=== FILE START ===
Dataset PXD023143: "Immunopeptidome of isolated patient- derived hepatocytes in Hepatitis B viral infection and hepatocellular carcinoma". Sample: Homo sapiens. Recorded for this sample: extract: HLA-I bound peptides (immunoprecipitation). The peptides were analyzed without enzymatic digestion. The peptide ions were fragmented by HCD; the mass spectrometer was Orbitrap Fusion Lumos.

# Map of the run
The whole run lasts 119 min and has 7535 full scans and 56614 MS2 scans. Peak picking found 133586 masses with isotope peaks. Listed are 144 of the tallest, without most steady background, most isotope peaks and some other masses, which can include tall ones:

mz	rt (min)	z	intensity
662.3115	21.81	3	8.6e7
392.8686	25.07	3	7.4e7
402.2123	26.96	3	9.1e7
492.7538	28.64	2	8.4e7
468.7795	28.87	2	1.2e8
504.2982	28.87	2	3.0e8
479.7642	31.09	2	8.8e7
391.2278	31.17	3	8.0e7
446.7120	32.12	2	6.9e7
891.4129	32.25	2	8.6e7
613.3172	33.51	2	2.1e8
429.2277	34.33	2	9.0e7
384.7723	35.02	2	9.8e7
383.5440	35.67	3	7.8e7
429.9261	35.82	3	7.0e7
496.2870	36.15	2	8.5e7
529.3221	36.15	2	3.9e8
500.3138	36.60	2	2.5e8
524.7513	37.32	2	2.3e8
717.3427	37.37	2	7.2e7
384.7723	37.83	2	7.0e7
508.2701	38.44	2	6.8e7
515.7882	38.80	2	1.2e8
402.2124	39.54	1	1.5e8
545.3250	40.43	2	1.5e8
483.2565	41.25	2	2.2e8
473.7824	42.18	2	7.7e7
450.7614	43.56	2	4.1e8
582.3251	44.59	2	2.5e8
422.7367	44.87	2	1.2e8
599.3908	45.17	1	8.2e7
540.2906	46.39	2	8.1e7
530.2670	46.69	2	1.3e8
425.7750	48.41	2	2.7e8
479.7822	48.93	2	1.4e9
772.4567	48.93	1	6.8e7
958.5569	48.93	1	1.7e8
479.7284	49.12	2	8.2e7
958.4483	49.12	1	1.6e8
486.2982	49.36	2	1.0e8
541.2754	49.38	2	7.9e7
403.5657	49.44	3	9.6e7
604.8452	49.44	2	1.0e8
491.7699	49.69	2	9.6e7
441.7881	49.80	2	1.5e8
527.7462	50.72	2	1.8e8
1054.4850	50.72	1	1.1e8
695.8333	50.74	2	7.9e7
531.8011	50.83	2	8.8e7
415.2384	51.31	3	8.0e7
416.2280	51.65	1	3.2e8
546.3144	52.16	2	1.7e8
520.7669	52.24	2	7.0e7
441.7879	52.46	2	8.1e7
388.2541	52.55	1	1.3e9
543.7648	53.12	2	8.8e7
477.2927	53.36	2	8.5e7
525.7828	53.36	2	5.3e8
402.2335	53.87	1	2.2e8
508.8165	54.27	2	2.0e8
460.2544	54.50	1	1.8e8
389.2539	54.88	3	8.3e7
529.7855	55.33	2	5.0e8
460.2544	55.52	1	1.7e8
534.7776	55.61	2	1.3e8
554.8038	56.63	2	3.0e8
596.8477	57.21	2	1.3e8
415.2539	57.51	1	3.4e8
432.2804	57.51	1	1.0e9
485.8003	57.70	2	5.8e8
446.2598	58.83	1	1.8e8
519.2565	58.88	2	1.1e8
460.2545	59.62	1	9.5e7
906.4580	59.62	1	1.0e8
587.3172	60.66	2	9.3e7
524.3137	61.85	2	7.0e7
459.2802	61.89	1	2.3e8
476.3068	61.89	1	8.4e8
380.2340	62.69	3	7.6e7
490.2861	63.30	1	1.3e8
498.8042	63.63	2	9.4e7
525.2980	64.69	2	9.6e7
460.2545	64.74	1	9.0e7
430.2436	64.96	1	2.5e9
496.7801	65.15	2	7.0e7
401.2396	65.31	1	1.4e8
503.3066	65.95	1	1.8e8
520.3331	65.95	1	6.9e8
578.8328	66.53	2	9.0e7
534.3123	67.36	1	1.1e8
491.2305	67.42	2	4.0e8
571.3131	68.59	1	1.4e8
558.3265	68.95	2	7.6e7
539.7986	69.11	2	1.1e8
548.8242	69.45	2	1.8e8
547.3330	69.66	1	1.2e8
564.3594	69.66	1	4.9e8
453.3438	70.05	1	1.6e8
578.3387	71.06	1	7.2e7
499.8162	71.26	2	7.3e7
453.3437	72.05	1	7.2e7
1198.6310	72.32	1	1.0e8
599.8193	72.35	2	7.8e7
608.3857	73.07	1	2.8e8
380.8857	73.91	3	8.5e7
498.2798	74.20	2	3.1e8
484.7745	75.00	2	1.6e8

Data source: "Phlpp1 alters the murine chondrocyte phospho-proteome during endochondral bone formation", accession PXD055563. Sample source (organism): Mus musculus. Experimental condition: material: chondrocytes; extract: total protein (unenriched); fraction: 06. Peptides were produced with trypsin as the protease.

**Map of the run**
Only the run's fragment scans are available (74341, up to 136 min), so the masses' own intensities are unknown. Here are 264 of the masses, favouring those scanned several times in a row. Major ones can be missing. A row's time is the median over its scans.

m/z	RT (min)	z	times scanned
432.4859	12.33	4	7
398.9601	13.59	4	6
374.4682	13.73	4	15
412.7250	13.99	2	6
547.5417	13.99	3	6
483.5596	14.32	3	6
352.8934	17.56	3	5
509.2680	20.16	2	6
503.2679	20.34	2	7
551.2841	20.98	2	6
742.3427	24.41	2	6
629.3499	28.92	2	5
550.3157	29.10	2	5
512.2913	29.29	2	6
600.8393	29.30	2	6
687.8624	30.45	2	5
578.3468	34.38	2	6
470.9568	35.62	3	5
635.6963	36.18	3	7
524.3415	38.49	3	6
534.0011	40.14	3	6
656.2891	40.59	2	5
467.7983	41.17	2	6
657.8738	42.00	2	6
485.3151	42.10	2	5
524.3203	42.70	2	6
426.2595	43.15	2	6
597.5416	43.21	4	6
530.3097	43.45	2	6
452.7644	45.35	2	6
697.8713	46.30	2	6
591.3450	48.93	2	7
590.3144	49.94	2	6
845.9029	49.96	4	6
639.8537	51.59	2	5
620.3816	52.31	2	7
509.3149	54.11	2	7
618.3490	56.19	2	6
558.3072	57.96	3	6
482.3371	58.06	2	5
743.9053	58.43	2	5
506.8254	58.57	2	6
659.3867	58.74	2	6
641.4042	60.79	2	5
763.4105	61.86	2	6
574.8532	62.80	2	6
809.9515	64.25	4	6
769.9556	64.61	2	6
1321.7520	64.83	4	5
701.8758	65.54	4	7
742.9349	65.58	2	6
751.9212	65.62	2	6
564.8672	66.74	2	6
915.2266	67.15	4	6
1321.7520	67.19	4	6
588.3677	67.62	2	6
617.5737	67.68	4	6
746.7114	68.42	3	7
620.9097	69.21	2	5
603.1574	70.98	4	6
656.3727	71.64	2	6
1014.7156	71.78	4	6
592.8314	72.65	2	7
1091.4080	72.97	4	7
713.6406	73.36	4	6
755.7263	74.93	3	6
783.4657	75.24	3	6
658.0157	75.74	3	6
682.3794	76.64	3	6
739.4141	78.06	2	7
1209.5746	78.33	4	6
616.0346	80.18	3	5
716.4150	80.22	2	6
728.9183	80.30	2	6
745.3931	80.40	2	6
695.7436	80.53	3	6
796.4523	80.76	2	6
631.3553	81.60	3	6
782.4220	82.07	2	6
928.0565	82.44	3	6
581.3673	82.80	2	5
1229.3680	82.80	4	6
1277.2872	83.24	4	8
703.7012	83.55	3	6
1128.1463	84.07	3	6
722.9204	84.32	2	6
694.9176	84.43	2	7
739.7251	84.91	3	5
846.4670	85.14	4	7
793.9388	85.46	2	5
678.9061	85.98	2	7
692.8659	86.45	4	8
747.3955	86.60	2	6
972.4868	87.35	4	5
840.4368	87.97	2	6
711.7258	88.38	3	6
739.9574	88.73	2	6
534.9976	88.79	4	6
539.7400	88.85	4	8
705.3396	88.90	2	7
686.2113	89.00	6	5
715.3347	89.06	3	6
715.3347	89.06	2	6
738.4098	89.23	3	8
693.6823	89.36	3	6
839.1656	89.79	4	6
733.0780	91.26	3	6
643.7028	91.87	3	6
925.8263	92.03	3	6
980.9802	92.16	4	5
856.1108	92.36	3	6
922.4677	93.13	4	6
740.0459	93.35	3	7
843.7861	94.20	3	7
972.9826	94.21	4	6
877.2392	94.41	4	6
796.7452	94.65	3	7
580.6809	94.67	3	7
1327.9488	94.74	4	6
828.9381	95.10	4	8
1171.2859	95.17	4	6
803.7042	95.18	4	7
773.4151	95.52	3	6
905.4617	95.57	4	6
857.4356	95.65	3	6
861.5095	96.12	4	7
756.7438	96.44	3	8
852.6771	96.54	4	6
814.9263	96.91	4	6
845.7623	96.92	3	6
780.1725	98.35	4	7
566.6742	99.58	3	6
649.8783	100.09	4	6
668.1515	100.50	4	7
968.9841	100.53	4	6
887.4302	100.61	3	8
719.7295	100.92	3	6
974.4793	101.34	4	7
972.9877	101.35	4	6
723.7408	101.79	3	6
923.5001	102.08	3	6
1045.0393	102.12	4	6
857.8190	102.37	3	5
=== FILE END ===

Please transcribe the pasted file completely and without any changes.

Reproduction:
Dataset PXD023143: "Immunopeptidome of isolated patient- derived hepatocytes in Hepatitis B viral infection and hepatocellular carcinoma". Sample: Homo sapiens. Recorded for this sample: extract: HLA-I bound peptides (immunoprecipitation). The peptides were analyzed without enzymatic digestion. The peptide ions were fragmented by HCD; the mass spectrometer was Orbitrap Fusion Lumos.

# Map of the run
The whole run lasts 119 min and has 7535 full scans and 56614 MS2 scans. Peak picking found 133586 masses with isotope peaks. Listed are 144 of the tallest, without most steady background, most isotope peaks and some other masses, which can include tall ones:

mz	rt (min)	z	intensity
662.3115	21.81	3	8.6e7
392.8686	25.07	3	7.4e7
402.2123	26.96	3	9.1e7
492.7538	28.64	2	8.4e7
468.7795	28.87	2	1.2e8
504.2982	28.87	2	3.0e8
479.7642	31.09	2	8.8e7
391.2278	31.17	3	8.0e7
446.7120	32.12	2	6.9e7
891.4129	32.25	2	8.6e7
613.3172	33.51	2	2.1e8
429.2277	34.33	2	9.0e7
384.7723	35.02	2	9.8e7
383.5440	35.67	3	7.8e7
429.9261	35.82	3	7.0e7
496.2870	36.15	2	8.5e7
529.3221	36.15	2	3.9e8
500.3138	36.60	2	2.5e8
524.7513	37.32	2	2.3e8
717.3427	37.37	2	7.2e7
384.7723	37.83	2	7.0e7
508.2701	38.44	2	6.8e7
515.7882	38.80	2	1.2e8
402.2124	39.54	1	1.5e8
545.3250	40.43	2	1.5e8
483.2565	41.25	2	2.2e8
473.7824	42.18	2	7.7e7
450.7614	43.56	2	4.1e8
582.3251	44.59	2	2.5e8
422.7367	44.87	2	1.2e8
599.3908	45.17	1	8.2e7
540.2906	46.39	2	8.1e7
530.2670	46.69	2	1.3e8
425.7750	48.41	2	2.7e8
479.7822	48.93	2	1.4e9
772.4567	48.93	1	6.8e7
958.5569	48.93	1	1.7e8
479.7284	49.12	2	8.2e7
958.4483	49.12	1	1.6e8
486.2982	49.36	2	1.0e8
541.2754	49.38	2	7.9e7
403.5657	49.44	3	9.6e7
604.8452	49.44	2	1.0e8
491.7699	49.69	2	9.6e7
441.7881	49.80	2	1.5e8
527.7462	50.72	2	1.8e8
1054.4850	50.72	1	1.1e8
695.8333	50.74	2	7.9e7
531.8011	50.83	2	8.8e7
415.2384	51.31	3	8.0e7
416.2280	51.65	1	3.2e8
546.3144	52.16	2	1.7e8
520.7669	52.24	2	7.0e7
441.7879	52.46	2	8.1e7
388.2541	52.55	1	1.3e9
543.7648	53.12	2	8.8e7
477.2927	53.36	2	8.5e7
525.7828	53.36	2	5.3e8
402.2335	53.87	1	2.2e8
508.8165	54.27	2	2.0e8
460.2544	54.50	1	1.8e8
389.2539	54.88	3	8.3e7
529.7855	55.33	2	5.0e8
460.2544	55.52	1	1.7e8
534.7776	55.61	2	1.3e8
554.8038	56.63	2	3.0e8
596.8477	57.21	2	1.3e8
415.2539	57.51	1	3.4e8
432.2804	57.51	1	1.0e9
485.8003	57.70	2	5.8e8
446.2598	58.83	1	1.8e8
519.2565	58.88	2	1.1e8
460.2545	59.62	1	9.5e7
906.4580	59.62	1	1.0e8
587.3172	60.66	2	9.3e7
524.3137	61.85	2	7.0e7
459.2802	61.89	1	2.3e8
476.3068	61.89	1	8.4e8
380.2340	62.69	3	7.6e7
490.2861	63.30	1	1.3e8
498.8042	63.63	2	9.4e7
525.2980	64.69	2	9.6e7
460.2545	64.74	1	9.0e7
430.2436	64.96	1	2.5e9
496.7801	65.15	2	7.0e7
401.2396	65.31	1	1.4e8
503.3066	65.95	1	1.8e8
520.3331	65.95	1	6.9e8
578.8328	66.53	2	9.0e7
534.3123	67.36	1	1.1e8
491.2305	67.42	2	4.0e8
571.3131	68.59	1	1.4e8
558.3265	68.95	2	7.6e7
539.7986	69.11	2	1.1e8
548.8242	69.45	2	1.8e8
547.3330	69.66	1	1.2e8
564.3594	69.66	1	4.9e8
453.3438	70.05	1	1.6e8
578.3387	71.06	1	7.2e7
499.8162	71.26	2	7.3e7
453.3437	72.05	1	7.2e7
1198.6310	72.32	1	1.0e8
599.8193	72.35	2	7.8e7
608.3857	73.07	1	2.8e8
380.8857	73.91	3	8.5e7
498.2798	74.20	2	3.1e8
484.7745	75.00	2	1.6e8

Data source: "Phlpp1 alters the murine chondrocyte phospho-proteome during endochondral bone formation", accession PXD055563. Sample source (organism): Mus musculus. Experimental condition: material: chondrocytes; extract: total protein (unenriched); fraction: 06. Peptides were produced with trypsin as the protease.

**Map of the run**
Only the run's fragment scans are available (74341, up to 136 min), so the masses' own intensities are unknown. Here are 264 of the masses, favouring those scanned several times in a row. Major ones can be missing. A row's time is the median over its scans.

m/z	RT (min)	z	times scanned
432.4859	12.33	4	7
398.9601	13.59	4	6
374.4682	13.73	4	15
412.7250	13.99	2	6
547.5417	13.99	3	6
483.5596	14.32	3	6
352.8934	17.56	3	5
509.2680	20.16	2	6
503.2679	20.34	2	7
551.2841	20.98	2	6
742.3427	24.41	2	6
629.3499	28.92	2	5
550.3157	29.10	2	5
512.2913	29.29	2	6
600.8393	29.30	2	6
687.8624	30.45	2	5
578.3468	34.38	2	6
470.9568	35.62	3	5
635.6963	36.18	3	7
524.3415	38.49	3	6
534.0011	40.14	3	6
656.2891	40.59	2	5
467.7983	41.17	2	6
657.8738	42.00	2	6
485.3151	42.10	2	5
524.3203	42.70	2	6
426.2595	43.15	2	6
597.5416	43.21	4	6
530.3097	43.45	2	6
452.7644	45.35	2	6
697.8713	46.30	2	6
591.3450	48.93	2	7
590.3144	49.94	2	6
845.9029	49.96	4	6
639.8537	51.59	2	5
620.3816	52.31	2	7
509.3149	54.11	2	7
618.3490	56.19	2	6
558.3072	57.96	3	6
482.3371	58.06	2	5
743.9053	58.43	2	5
506.8254	58.57	2	6
659.3867	58.74	2	6
641.4042	60.79	2	5
763.4105	61.86	2	6
574.8532	62.80	2	6
809.9515	64.25	4	6
769.9556	64.61	2	6
1321.7520	64.83	4	5
701.8758	65.54	4	7
742.9349	65.58	2	6
751.9212	65.62	2	6
564.8672	66.74	2	6
915.2266	67.15	4	6
1321.7520	67.19	4	6
588.3677	67.62	2	6
617.5737	67.68	4	6
746.7114	68.42	3	7
620.9097	69.21	2	5
603.1574	70.98	4	6
656.3727	71.64	2	6
1014.7156	71.78	4	6
592.8314	72.65	2	7
1091.4080	72.97	4	7
713.6406	73.36	4	6
755.7263	74.93	3	6
783.4657	75.24	3	6
658.0157	75.74	3	6
682.3794	76.64	3	6
739.4141	78.06	2	7
1209.5746	78.33	4	6
616.0346	80.18	3	5
716.4150	80.22	2	6
728.9183	80.30	2	6
745.3931	80.40	2	6
695.7436	80.53	3	6
796.4523	80.76	2	6
631.3553	81.60	3	6
782.4220	82.07	2	6
928.0565	82.44	3	6
581.3673	82.80	2	5
1229.3680	82.80	4	6
1277.2872	83.24	4	8
703.7012	83.55	3	6
1128.1463	84.07	3	6
722.9204	84.32	2	6
694.9176	84.43	2	7
739.7251	84.91	3	5
846.4670	85.14	4	7
793.9388	85.46	2	5
678.9061	85.98	2	7
692.8659	86.45	4	8
747.3955	86.60	2	6
972.4868	87.35	4	5
840.4368	87.97	2	6
711.7258	88.38	3	6
739.9574	88.73	2	6
534.9976	88.79	4	6
539.7400	88.85	4	8
705.3396	88.90	2	7
686.2113	89.00	6	5
715.3347	89.06	3	6
715.3347	89.06	2	6
738.4098	89.23	3	8
693.6823	89.36	3	6
839.1656	89.79	4	6
733.0780	91.26	3	6
643.7028	91.87	3	6
925.8263	92.03	3	6
980.9802	92.16	4	5
856.1108	92.36	3	6
922.4677	93.13	4	6
740.0459	93.35	3	7
843.7861	94.20	3	7
972.9826	94.21	4	6
877.2392	94.41	4	6
796.7452	94.65	3	7
580.6809	94.67	3	7
1327.9488	94.74	4	6
828.9381	95.10	4	8
1171.2859	95.17	4	6
803.7042	95.18	4	7
773.4151	95.52	3	6
905.4617	95.57	4	6
857.4356	95.65	3	6
861.5095	96.12	4	7
756.7438	96.44	3	8
852.6771	96.54	4	6
814.9263	96.91	4	6
845.7623	96.92	3	6
780.1725	98.35	4	7
566.6742	99.58	3	6
649.8783	100.09	4	6
668.1515	100.50	4	7
968.9841	100.53	4	6
887.4302	100.61	3	8
719.7295	100.92	3	6
974.4793	101.34	4	7
972.9877	101.35	4	6
723.7408	101.79	3	6
923.5001	102.08	3	6
1045.0393	102.12	4	6
857.8190	102.37	3	5